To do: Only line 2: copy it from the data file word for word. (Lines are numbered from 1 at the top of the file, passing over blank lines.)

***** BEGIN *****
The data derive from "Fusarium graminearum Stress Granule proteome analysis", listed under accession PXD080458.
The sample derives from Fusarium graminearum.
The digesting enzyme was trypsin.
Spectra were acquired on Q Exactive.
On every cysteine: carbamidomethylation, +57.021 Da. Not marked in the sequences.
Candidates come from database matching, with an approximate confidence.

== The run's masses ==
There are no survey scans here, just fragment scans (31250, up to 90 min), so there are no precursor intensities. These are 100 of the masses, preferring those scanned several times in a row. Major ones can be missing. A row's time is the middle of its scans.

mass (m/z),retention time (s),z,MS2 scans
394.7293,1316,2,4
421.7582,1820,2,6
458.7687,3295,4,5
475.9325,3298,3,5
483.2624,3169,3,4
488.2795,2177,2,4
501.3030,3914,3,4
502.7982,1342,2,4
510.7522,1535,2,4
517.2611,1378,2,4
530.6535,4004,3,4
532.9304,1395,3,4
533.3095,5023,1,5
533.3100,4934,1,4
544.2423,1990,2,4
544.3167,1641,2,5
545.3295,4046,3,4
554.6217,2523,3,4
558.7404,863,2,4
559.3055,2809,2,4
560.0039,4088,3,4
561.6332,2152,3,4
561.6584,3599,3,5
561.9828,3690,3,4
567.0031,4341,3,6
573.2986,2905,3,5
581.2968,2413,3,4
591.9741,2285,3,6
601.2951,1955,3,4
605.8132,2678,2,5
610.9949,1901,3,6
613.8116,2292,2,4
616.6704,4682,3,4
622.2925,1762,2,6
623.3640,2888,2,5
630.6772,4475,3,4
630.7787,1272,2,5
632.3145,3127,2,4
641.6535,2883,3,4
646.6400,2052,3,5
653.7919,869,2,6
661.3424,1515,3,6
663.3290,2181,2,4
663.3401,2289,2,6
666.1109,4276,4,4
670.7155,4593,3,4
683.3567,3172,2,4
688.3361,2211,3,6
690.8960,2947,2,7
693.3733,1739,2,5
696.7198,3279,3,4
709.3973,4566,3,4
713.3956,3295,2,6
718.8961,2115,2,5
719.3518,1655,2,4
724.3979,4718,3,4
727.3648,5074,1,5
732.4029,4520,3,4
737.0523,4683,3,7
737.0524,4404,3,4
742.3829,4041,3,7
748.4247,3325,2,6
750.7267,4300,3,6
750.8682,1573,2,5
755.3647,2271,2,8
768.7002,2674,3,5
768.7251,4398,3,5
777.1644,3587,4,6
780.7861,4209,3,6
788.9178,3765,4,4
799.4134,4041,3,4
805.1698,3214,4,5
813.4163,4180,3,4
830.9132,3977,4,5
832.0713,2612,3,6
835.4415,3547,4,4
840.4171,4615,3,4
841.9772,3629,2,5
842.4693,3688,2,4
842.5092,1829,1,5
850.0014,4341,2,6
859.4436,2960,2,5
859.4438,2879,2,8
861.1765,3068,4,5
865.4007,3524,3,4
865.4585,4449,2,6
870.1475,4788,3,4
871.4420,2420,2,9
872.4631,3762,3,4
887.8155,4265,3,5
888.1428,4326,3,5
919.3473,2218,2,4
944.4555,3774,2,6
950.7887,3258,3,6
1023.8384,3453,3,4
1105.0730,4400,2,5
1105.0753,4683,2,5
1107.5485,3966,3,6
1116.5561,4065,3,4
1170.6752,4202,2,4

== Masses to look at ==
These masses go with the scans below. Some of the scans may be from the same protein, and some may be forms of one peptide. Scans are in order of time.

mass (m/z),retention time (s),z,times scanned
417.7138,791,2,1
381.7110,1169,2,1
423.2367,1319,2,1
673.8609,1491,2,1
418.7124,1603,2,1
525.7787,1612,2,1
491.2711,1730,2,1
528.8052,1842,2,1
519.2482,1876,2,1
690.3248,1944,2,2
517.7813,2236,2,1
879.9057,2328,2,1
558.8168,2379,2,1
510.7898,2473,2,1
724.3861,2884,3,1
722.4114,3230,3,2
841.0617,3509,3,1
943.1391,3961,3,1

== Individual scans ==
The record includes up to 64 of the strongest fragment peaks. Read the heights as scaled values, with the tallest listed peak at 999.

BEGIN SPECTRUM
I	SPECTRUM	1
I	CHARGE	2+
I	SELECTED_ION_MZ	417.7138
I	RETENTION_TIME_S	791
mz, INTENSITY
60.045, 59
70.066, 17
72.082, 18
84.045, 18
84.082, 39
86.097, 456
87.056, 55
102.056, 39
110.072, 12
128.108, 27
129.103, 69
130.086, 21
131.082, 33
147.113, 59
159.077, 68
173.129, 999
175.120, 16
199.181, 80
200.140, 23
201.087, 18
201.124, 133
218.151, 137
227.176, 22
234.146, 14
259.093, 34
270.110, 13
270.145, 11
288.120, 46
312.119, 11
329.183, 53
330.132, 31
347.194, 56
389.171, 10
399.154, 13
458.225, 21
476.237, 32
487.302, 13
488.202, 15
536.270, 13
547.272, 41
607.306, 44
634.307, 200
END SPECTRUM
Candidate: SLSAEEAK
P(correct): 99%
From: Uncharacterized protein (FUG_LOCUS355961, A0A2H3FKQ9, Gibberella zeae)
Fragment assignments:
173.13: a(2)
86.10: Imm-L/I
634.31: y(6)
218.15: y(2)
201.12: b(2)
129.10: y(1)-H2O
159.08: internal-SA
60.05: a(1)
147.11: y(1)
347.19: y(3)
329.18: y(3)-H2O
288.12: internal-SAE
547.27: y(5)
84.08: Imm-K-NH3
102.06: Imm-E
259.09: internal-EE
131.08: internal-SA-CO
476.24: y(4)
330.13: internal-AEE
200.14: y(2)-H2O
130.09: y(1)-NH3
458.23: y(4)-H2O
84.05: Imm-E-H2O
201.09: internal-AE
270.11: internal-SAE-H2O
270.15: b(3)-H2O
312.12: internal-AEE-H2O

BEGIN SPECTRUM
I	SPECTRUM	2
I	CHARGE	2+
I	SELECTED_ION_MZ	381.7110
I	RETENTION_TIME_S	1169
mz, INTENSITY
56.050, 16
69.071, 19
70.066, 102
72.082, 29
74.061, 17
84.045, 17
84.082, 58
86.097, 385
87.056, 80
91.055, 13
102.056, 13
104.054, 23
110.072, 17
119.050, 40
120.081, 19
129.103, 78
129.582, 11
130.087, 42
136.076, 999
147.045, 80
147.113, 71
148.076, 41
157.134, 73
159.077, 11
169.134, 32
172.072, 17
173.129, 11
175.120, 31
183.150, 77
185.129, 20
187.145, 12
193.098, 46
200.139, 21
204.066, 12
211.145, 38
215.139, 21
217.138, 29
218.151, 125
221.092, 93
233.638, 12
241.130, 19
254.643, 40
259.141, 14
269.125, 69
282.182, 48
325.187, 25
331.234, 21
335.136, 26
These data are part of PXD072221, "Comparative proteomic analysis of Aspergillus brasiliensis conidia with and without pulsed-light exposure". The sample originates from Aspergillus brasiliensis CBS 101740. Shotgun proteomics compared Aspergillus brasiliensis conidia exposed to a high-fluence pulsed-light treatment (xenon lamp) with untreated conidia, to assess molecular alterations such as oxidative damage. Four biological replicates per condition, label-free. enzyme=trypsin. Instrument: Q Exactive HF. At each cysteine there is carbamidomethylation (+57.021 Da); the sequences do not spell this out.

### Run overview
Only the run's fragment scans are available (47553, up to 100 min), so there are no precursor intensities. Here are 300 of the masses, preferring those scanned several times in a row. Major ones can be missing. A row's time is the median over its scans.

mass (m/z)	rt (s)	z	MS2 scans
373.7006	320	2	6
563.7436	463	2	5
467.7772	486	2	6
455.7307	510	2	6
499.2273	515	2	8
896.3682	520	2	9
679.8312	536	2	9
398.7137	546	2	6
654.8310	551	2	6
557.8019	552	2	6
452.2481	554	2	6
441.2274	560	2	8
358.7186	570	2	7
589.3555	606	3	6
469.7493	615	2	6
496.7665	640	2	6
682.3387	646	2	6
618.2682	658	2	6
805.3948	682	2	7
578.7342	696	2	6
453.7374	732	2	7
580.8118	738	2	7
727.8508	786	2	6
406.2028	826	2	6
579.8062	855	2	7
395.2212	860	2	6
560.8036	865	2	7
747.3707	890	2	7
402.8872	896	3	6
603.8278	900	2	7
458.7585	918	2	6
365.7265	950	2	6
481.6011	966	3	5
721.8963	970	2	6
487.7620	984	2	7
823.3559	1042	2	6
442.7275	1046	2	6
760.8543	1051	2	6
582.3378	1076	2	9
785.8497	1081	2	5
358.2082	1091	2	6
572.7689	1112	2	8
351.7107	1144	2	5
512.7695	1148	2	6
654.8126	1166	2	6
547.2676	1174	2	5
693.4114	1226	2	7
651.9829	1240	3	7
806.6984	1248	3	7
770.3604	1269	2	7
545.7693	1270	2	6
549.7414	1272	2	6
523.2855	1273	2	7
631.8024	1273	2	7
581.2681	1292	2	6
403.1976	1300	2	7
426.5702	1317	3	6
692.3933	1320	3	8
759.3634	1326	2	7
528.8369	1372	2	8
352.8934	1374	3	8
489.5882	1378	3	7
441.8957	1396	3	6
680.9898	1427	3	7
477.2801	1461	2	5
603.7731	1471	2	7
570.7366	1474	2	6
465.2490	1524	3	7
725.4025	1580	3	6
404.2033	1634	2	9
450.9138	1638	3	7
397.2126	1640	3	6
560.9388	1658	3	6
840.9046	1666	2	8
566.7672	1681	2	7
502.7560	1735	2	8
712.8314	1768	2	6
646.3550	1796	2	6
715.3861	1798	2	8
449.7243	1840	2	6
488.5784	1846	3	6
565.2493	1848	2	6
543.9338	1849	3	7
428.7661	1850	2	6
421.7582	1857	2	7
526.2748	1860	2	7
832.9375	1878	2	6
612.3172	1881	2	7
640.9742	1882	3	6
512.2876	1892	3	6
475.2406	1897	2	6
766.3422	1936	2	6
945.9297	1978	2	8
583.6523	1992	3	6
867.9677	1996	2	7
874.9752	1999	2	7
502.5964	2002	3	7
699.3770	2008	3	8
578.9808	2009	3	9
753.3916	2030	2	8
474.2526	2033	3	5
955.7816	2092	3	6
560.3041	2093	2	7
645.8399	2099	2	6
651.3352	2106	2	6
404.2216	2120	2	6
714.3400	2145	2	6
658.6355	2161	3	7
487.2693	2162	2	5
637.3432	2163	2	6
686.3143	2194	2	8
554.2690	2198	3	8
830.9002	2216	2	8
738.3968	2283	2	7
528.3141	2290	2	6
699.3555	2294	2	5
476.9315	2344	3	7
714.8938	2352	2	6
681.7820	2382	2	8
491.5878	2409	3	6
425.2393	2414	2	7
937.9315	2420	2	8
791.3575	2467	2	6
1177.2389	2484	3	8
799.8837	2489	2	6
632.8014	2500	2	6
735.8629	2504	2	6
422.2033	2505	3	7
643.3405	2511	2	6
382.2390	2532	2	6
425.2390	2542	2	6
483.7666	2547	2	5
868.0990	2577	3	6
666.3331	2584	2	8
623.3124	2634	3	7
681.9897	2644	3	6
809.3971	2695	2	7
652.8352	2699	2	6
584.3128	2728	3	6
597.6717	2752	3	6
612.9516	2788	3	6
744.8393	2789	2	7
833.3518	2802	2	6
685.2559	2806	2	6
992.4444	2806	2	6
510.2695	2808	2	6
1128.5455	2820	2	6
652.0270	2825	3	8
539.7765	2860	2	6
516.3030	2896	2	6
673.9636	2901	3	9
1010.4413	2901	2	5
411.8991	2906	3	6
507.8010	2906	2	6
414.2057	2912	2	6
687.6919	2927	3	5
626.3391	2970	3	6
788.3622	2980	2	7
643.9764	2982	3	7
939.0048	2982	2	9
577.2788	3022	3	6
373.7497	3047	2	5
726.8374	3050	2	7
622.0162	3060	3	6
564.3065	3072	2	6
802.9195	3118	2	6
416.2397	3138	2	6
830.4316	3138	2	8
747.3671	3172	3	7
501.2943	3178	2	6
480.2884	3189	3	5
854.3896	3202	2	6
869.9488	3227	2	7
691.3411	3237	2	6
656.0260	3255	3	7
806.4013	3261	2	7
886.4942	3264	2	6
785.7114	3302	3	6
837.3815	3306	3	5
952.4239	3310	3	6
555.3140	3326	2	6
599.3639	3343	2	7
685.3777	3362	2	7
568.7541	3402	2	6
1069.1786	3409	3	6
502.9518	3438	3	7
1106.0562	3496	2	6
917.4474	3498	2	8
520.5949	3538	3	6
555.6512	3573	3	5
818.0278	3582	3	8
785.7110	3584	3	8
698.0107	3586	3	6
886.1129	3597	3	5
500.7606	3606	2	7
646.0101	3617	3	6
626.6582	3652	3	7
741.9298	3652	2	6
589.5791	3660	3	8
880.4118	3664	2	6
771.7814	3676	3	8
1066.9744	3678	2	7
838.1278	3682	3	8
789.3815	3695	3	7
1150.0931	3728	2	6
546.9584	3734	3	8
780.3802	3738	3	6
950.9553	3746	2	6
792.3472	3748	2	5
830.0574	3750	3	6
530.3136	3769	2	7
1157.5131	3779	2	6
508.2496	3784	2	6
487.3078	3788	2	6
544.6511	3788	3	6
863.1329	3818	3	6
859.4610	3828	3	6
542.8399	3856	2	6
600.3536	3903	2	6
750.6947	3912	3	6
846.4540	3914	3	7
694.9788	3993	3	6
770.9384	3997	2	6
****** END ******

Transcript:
The sample derives from Fusarium graminearum.